When people ask “how much will this divorce cost,” we always ask, “How much of your resources do you want to spend on it?”  This is a key question.  At The Law Collaborative, we unbundle our legal services. This is akin to ordering à la carte in a restaurant.  If you want a lawyer to handle everything, Perry Mason style?  We’re happy to do so and will quote a fee based on your individual circumstances and goals. If you need a pleading to be prepared, we will quote a fee. If you only need a document reviewed, we will quote a fee.  If you use fewer services than anticipated, we refund your unused fees.

Every day, with every case, we reaffirm of our firm values and the mission statement of The Law Collaborative: Bringing peace to the legal process by empowering individuals and families in taking control of their destiny by choosing their own outcome whenever possible.

Your friend,

Ronald Melin Supancic
Certified Family 
Law Specialist
The Law Collaborative, APC
T: (888) 852-9961  F: (888) 852-9962 

What Everyone Seems to Forget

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When moving into a new home, always check the smoke alarms and fire extinguishers. You just bought a new house, make sure it doesn’t burn down.  This makes good sense.  But after a divorce, it seems most people would rather just be done than take the next step to protect their newly acquired separate property.

No one would embark on a long trip to a new land without making some necessary arrangements. Yet people regularly move into a new life as a single person without the necessary planning to ensure that loved ones and property are protected as they intended, and that their affairs are taken care of if they become incapacitated or die.

Fact: everyone over the age of 18 needs an estate plan. Yet it becomes even more pressing when one is newly divorced.  After a divorce, our Estate Planning attorney will review assets to ensure that title has been updated and is held properly, that account beneficiaries reflect the newly-single person’s wishes, and that children are protected from future step-parents.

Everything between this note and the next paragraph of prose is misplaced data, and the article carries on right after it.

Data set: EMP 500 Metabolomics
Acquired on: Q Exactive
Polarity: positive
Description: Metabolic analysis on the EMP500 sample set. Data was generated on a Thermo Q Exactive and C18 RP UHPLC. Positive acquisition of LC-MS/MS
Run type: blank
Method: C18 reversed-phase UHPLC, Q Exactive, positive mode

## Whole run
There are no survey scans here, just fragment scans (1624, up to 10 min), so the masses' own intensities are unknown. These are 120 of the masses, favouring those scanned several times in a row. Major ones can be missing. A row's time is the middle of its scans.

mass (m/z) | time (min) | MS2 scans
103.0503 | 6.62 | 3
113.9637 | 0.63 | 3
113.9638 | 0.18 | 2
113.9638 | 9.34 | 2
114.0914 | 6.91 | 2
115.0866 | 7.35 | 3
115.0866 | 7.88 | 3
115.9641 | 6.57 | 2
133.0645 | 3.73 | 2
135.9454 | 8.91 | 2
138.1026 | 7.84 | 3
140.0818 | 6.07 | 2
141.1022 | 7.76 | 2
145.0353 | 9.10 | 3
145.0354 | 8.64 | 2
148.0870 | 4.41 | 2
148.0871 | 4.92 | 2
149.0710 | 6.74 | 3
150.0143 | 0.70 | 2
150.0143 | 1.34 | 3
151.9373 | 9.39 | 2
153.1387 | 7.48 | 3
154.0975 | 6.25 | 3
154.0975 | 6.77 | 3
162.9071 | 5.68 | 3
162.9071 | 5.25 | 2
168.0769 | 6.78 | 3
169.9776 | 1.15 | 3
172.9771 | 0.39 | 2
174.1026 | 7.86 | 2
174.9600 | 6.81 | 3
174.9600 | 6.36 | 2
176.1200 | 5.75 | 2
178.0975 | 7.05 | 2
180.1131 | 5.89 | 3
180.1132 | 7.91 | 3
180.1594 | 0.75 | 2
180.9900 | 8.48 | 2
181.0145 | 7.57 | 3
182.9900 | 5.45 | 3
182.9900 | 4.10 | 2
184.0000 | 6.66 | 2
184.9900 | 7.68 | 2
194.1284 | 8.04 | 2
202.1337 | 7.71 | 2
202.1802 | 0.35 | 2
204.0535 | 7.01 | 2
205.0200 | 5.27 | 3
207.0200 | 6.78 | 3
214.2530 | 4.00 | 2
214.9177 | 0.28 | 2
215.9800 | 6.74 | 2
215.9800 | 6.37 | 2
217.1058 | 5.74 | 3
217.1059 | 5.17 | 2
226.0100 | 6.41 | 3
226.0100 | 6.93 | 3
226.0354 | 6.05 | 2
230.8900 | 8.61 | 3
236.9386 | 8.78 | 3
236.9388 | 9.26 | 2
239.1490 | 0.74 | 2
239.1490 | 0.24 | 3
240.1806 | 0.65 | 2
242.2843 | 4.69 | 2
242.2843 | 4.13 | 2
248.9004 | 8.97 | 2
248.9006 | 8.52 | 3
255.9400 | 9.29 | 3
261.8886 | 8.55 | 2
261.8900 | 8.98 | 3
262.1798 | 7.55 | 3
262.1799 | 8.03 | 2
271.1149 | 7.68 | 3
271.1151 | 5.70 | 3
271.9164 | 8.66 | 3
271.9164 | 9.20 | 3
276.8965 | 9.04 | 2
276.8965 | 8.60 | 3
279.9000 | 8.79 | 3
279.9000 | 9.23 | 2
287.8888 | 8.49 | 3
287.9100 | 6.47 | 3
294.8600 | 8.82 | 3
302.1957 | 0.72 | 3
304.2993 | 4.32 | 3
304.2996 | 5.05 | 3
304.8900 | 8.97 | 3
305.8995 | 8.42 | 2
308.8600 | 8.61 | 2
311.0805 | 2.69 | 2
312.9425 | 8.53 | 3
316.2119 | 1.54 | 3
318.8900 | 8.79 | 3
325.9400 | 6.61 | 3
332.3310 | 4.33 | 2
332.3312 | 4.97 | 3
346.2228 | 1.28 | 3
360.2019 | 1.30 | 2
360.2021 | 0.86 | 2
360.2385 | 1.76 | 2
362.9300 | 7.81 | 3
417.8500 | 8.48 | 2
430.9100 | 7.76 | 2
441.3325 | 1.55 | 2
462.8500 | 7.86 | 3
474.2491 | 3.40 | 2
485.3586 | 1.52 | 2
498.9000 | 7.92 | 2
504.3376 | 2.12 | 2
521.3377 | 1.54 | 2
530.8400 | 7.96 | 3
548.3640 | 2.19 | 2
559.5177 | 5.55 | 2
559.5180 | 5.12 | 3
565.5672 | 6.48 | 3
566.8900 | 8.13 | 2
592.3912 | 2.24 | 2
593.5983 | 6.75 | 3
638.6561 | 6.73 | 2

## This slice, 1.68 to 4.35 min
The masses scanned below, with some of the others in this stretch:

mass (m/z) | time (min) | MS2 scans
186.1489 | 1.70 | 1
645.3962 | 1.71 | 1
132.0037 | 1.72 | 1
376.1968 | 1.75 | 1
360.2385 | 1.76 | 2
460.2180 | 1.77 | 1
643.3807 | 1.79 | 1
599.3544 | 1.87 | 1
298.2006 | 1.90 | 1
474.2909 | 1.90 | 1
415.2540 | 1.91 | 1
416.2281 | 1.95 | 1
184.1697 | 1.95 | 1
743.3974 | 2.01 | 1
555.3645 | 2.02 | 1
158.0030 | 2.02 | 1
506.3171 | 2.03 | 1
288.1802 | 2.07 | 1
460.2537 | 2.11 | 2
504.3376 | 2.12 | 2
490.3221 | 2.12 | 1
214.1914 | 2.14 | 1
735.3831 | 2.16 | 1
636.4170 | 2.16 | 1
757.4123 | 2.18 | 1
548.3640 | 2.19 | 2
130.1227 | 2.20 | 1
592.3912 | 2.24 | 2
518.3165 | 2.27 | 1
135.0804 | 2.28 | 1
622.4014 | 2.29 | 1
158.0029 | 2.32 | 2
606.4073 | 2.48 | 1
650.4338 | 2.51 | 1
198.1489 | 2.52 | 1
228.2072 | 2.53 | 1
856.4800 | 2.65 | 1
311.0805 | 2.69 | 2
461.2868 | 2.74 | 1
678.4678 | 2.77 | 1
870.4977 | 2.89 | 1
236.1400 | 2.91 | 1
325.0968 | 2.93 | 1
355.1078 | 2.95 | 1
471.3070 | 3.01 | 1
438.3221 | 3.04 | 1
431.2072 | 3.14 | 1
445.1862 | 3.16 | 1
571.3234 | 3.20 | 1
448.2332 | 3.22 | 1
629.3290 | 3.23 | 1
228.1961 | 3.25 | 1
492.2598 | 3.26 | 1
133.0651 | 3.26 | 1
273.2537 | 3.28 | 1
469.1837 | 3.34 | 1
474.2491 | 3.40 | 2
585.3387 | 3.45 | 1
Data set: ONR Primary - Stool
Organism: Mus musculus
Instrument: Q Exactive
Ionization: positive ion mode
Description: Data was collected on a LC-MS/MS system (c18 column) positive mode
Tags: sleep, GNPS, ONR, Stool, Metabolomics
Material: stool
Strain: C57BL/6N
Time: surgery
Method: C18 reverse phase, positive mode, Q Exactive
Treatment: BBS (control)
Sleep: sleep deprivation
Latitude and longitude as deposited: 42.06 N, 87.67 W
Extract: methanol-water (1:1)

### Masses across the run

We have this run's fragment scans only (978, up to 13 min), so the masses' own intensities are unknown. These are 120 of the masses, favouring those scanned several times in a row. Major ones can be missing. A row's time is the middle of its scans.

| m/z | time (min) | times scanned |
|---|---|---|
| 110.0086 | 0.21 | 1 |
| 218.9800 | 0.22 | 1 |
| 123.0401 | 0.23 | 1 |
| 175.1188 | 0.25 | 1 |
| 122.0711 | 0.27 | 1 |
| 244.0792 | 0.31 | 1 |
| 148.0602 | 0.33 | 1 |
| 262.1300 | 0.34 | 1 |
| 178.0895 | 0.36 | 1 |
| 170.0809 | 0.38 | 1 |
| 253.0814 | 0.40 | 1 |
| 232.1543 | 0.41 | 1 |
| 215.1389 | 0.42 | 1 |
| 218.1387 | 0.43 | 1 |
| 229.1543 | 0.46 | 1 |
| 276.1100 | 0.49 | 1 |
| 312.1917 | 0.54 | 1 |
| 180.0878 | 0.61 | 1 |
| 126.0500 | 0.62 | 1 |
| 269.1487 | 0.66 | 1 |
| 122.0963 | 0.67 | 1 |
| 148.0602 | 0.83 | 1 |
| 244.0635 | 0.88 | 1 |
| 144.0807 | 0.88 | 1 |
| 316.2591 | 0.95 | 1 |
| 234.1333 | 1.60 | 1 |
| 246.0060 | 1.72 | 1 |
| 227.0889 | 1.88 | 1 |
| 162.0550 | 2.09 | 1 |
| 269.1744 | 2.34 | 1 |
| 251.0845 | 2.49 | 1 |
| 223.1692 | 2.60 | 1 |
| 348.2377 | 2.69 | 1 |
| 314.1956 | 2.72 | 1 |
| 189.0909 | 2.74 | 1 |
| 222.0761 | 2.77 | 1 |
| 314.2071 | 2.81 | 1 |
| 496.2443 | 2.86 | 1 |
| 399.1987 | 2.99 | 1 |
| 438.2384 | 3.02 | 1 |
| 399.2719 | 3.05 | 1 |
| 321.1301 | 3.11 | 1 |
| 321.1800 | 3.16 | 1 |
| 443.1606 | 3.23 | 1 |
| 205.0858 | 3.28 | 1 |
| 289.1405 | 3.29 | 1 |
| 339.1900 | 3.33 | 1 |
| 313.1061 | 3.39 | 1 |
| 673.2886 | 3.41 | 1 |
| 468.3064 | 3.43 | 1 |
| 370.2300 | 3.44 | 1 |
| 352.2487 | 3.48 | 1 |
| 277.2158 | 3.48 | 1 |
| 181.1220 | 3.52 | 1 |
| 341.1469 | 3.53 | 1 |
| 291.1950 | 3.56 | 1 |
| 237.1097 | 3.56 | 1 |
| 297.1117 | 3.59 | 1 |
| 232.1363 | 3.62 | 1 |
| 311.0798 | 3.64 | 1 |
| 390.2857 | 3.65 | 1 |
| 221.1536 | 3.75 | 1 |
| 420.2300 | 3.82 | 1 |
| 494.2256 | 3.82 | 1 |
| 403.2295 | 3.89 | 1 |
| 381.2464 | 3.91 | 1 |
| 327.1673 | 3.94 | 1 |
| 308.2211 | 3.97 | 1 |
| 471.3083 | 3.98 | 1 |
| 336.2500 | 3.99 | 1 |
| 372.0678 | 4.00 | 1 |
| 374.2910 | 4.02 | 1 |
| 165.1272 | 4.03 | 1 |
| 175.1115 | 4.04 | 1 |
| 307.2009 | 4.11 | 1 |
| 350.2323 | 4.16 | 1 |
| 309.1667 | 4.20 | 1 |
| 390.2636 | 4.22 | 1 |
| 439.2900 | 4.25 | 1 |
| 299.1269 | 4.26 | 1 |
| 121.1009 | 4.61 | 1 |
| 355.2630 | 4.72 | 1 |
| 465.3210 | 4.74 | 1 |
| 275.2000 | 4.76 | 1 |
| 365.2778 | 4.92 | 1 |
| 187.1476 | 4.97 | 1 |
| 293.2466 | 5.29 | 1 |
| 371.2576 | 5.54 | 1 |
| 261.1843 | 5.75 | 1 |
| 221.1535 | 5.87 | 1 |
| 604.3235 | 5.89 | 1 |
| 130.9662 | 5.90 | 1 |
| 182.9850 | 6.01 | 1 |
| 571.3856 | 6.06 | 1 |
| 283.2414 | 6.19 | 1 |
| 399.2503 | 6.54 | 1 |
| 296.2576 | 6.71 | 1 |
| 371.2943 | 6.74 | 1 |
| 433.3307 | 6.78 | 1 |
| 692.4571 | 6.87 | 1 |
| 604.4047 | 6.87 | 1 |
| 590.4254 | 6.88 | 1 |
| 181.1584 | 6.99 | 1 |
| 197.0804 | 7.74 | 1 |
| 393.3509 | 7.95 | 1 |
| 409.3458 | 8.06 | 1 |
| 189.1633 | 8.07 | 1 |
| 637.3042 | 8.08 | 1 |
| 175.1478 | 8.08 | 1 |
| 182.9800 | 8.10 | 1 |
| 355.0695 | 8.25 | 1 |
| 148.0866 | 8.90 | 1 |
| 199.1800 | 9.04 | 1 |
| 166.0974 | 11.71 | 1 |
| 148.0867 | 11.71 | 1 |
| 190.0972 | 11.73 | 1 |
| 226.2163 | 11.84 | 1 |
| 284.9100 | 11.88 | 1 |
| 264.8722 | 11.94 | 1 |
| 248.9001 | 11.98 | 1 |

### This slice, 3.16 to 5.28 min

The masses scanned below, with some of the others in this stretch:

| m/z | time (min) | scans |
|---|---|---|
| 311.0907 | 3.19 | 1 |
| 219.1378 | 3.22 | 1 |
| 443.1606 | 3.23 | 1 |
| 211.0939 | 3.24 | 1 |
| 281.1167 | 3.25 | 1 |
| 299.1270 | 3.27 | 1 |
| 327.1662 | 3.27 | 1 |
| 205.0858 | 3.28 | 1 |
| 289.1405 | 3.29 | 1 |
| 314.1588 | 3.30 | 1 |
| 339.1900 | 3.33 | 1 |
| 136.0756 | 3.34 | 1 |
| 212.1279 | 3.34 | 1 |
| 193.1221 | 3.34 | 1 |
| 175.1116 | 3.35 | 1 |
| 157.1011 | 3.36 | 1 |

I often get sad calls from people who learn their step-parent is getting what was supposed to be their inheritance. Why?  Because mom or dad didn’t plan – they simply put it off for “later.”

If a divorced party should unexpectedly die before creating a new estate plan, the ex-spouse might receive control of assets that had been intended for the children. While the surviving parent might have the children’s best interests at heart, that person’s new spouse may not.  Make certain that the legacy intended for the children does not end up in the pockets of the opposing party and their new love-interest.

The great thing about Estate Planning is, if you’re still fortunate enough to reading about it or thinking about it, it’s not too late to act on it.  Don’t leave your loved ones in the position of having to call my office to ask if we can “fix” things: “Mom died without a will,” or “Dad said, ‘Everything’s taken care of!’ but we can’t find his estate plan.”  Attend to your estate now, and leave your loved ones the best legacy possible. A legacy you plan, not the default that will enrich tax collectors, bill collectors, and will surely divide families as they fight over “What mom would have wanted.”

Your friend,

Ronald Melin Supancic
Certified Family 
Law Specialist
The Law Collaborative, APC
T: (888) 852-9961  F: (888) 852-9962 

Divorce Court: What the Judge Wants to See and Hear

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Recently my son and fellow attorney, Ty, accompanied me to a dinner hosted by CPA firm White, Zuckerman, Warzavsky, Luna, Wolf, and Hunt, where the Honorable Judge Lloyd C. Loomis was the guest of honor.  Judge Loomis shared his “Do’s and Don’ts” for clients and lawyers; in other words, What the Judge Wants to See and Hear.  Whether you are an attorney, client, or other professional, I believe this will be a valuable read:

In court, deadlines are of the essence.  The party who has filed timely obtains a distinct advantage in the courtroom.  Clients sometimes put off filling out Income and Expense declarations; there are very good reasons why your lawyer asks you to fill out forms, and the sooner, the better.  Also, honesty is absolutely necessary. 

Judge Loomis suggests that lawyers can do a better job of educating their clients about what to expect when they appear in court.  In his experience, it is not unusual for the parties to seem confused and frustrated by the process.  Such feelings are natural when parties are under stress, but having information will make the process easier.  If you have questions about court, ask your lawyer.  They will be happy to answer them.  What exactly is a ‘Meet and Confer?’  Judge Loomis finds that it’s something many lawyers ignore, and many parties object to.  Meet and Confer provisions are part of the Code of Civil Procedure.  Before appearing in court, lawyers and parties ought to meet and confer with each other in a sincere effort to settle matters.  Failing to meet and confer in good faith inevitably leads to a waste of time and legal fees.